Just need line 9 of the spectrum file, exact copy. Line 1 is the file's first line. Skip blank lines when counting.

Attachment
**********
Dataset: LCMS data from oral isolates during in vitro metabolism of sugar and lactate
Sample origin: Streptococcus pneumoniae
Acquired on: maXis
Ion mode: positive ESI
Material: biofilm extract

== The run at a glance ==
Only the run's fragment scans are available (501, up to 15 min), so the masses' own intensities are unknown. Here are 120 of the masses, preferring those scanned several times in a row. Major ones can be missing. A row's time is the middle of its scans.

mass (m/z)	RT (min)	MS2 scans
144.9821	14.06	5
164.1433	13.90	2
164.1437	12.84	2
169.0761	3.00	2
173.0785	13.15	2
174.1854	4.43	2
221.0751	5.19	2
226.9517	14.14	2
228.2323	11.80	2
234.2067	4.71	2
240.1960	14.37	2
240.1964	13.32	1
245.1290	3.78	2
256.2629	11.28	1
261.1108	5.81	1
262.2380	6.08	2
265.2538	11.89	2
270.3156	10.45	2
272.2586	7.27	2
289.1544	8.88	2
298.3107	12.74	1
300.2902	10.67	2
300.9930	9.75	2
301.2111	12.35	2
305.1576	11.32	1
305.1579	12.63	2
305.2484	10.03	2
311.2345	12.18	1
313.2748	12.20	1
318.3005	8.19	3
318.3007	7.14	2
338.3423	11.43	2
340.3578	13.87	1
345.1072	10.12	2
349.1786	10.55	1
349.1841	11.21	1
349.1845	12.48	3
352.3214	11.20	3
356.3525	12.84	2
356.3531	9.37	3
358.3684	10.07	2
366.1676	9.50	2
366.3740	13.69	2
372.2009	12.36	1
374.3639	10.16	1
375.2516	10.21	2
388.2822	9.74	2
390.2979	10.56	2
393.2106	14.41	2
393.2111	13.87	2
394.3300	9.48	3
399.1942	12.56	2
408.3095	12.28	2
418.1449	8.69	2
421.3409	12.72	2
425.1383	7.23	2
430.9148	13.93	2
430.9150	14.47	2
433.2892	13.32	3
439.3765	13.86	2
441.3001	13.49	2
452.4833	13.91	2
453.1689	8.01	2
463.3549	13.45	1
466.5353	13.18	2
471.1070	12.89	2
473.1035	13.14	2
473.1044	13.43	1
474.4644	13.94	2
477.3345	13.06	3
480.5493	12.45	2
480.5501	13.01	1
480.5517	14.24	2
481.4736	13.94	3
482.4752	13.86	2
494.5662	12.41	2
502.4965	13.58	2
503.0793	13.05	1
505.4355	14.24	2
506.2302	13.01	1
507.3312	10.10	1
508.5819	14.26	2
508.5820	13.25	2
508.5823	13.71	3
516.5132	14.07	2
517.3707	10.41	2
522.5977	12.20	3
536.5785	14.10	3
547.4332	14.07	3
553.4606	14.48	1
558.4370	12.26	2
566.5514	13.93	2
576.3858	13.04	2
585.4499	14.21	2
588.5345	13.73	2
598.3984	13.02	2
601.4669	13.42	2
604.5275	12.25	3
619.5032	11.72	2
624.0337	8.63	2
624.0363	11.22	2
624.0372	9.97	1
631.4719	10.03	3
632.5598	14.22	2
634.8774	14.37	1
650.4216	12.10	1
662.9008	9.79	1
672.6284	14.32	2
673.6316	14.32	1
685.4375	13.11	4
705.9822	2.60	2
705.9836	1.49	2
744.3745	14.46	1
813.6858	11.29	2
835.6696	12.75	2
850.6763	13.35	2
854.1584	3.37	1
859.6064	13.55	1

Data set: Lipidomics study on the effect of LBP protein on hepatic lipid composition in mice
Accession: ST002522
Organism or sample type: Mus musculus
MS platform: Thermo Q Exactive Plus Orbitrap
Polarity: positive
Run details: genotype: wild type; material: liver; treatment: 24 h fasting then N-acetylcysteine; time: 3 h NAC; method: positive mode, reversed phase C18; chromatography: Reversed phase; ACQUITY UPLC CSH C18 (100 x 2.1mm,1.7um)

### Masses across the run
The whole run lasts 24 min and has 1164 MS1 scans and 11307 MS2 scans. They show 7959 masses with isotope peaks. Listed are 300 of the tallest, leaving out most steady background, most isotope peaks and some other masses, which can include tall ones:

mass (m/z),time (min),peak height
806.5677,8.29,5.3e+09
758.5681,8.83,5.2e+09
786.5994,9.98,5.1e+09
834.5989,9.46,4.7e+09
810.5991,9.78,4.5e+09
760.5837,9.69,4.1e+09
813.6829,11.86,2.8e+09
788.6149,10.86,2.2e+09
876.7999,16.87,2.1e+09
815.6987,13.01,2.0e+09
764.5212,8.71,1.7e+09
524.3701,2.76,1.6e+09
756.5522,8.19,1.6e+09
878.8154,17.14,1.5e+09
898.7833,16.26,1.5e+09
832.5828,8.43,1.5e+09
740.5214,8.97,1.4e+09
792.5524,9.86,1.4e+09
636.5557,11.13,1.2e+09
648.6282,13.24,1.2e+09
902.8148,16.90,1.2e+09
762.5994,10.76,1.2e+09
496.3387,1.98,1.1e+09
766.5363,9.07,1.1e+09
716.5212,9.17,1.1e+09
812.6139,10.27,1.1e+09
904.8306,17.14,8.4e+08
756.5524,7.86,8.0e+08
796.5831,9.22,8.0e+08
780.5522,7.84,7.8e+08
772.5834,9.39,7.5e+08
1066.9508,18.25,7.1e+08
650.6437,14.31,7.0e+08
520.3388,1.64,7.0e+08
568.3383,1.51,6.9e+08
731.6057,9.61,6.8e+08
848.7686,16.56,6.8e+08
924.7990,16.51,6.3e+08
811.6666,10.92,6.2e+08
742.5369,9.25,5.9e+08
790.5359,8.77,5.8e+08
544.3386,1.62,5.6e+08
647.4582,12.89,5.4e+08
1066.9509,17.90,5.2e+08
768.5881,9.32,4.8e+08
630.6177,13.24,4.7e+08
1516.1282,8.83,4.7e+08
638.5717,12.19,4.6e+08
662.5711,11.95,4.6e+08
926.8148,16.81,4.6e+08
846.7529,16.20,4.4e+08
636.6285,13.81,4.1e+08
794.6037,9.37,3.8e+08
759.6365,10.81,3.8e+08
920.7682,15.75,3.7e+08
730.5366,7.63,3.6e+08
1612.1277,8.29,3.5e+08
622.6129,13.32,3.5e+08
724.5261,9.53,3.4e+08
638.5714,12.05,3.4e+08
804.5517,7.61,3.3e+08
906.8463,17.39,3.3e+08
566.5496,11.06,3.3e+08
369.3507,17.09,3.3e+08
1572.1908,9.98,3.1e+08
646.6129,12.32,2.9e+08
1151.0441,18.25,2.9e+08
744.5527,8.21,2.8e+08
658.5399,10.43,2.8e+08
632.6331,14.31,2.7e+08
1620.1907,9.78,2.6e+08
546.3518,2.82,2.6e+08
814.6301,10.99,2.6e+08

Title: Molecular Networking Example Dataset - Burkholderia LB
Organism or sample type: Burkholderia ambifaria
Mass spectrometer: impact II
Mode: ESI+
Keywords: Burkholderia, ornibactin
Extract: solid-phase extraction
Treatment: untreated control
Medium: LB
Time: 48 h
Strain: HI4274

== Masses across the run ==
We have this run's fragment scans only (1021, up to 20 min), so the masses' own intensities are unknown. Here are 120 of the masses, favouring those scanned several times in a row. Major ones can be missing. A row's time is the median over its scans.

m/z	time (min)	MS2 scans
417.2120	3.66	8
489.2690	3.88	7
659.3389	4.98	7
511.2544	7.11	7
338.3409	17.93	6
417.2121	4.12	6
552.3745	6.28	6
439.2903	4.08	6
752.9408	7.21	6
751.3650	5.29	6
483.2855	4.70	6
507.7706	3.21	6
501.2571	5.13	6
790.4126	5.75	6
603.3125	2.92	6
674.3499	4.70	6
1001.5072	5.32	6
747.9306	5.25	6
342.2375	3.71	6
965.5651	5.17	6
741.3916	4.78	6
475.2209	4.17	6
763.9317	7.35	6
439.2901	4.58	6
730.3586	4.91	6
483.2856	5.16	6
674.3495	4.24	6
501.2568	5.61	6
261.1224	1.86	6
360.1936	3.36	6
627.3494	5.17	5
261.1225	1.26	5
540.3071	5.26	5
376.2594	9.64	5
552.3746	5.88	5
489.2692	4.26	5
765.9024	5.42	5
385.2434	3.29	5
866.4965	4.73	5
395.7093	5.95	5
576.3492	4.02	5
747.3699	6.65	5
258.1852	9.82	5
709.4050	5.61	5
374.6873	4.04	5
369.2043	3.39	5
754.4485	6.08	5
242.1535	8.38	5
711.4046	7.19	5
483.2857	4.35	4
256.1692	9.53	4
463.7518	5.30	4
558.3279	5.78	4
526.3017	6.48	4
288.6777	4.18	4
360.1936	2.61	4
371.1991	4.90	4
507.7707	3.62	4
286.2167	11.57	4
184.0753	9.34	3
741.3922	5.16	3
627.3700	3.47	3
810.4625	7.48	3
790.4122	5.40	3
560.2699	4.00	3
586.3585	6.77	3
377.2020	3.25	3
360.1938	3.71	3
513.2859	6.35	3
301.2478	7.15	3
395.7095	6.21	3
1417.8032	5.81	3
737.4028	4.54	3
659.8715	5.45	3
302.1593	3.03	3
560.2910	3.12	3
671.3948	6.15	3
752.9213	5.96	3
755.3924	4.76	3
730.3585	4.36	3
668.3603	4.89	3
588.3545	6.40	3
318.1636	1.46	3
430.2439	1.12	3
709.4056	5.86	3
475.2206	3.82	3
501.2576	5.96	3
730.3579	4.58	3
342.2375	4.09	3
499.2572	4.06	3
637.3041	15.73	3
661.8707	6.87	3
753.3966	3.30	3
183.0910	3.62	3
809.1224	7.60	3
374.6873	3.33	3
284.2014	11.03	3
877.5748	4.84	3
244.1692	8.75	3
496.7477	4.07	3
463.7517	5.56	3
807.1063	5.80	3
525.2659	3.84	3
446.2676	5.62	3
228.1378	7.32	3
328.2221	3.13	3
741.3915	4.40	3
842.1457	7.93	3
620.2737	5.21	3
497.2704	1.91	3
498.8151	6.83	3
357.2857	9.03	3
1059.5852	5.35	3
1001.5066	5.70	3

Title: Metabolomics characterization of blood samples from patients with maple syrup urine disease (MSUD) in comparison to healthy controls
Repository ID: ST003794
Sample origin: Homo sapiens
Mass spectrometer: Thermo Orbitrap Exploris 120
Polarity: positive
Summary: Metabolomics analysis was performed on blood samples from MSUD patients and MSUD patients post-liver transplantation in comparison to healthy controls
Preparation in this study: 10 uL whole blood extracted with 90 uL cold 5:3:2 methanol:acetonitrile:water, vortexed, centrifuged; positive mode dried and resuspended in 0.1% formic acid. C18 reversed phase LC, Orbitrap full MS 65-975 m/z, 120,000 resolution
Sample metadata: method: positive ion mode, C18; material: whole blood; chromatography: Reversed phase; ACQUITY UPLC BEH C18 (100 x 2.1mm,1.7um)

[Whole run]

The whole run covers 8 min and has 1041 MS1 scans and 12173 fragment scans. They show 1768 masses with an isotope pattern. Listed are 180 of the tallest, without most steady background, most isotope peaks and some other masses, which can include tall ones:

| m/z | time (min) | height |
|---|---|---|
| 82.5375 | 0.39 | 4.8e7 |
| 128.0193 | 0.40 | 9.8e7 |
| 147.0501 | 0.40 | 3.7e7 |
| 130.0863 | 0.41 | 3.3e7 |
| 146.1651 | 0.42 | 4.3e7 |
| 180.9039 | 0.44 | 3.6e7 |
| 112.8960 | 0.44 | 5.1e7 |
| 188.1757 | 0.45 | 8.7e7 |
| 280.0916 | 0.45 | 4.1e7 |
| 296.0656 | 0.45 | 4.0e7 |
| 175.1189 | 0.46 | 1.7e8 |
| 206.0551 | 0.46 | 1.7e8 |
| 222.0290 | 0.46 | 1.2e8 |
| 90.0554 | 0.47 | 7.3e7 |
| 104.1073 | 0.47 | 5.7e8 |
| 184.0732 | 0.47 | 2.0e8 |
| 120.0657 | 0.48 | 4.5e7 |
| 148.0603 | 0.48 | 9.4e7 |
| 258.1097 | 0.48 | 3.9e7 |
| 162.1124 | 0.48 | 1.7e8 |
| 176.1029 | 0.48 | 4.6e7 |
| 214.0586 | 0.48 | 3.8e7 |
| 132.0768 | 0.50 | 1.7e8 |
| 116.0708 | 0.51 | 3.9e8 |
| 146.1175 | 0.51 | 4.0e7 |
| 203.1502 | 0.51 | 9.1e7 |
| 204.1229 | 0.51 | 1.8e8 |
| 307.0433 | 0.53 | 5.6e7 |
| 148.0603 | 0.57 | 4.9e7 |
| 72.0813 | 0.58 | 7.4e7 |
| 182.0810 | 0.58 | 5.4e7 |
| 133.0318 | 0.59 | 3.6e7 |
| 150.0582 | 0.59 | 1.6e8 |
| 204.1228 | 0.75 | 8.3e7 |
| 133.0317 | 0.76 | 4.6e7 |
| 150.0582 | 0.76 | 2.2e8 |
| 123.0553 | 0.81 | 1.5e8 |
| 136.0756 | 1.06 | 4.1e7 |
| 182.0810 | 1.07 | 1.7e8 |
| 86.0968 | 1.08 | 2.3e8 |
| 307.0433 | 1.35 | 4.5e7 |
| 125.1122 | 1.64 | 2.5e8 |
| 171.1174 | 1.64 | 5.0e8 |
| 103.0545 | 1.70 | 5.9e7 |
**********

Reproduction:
144.9821	14.06	5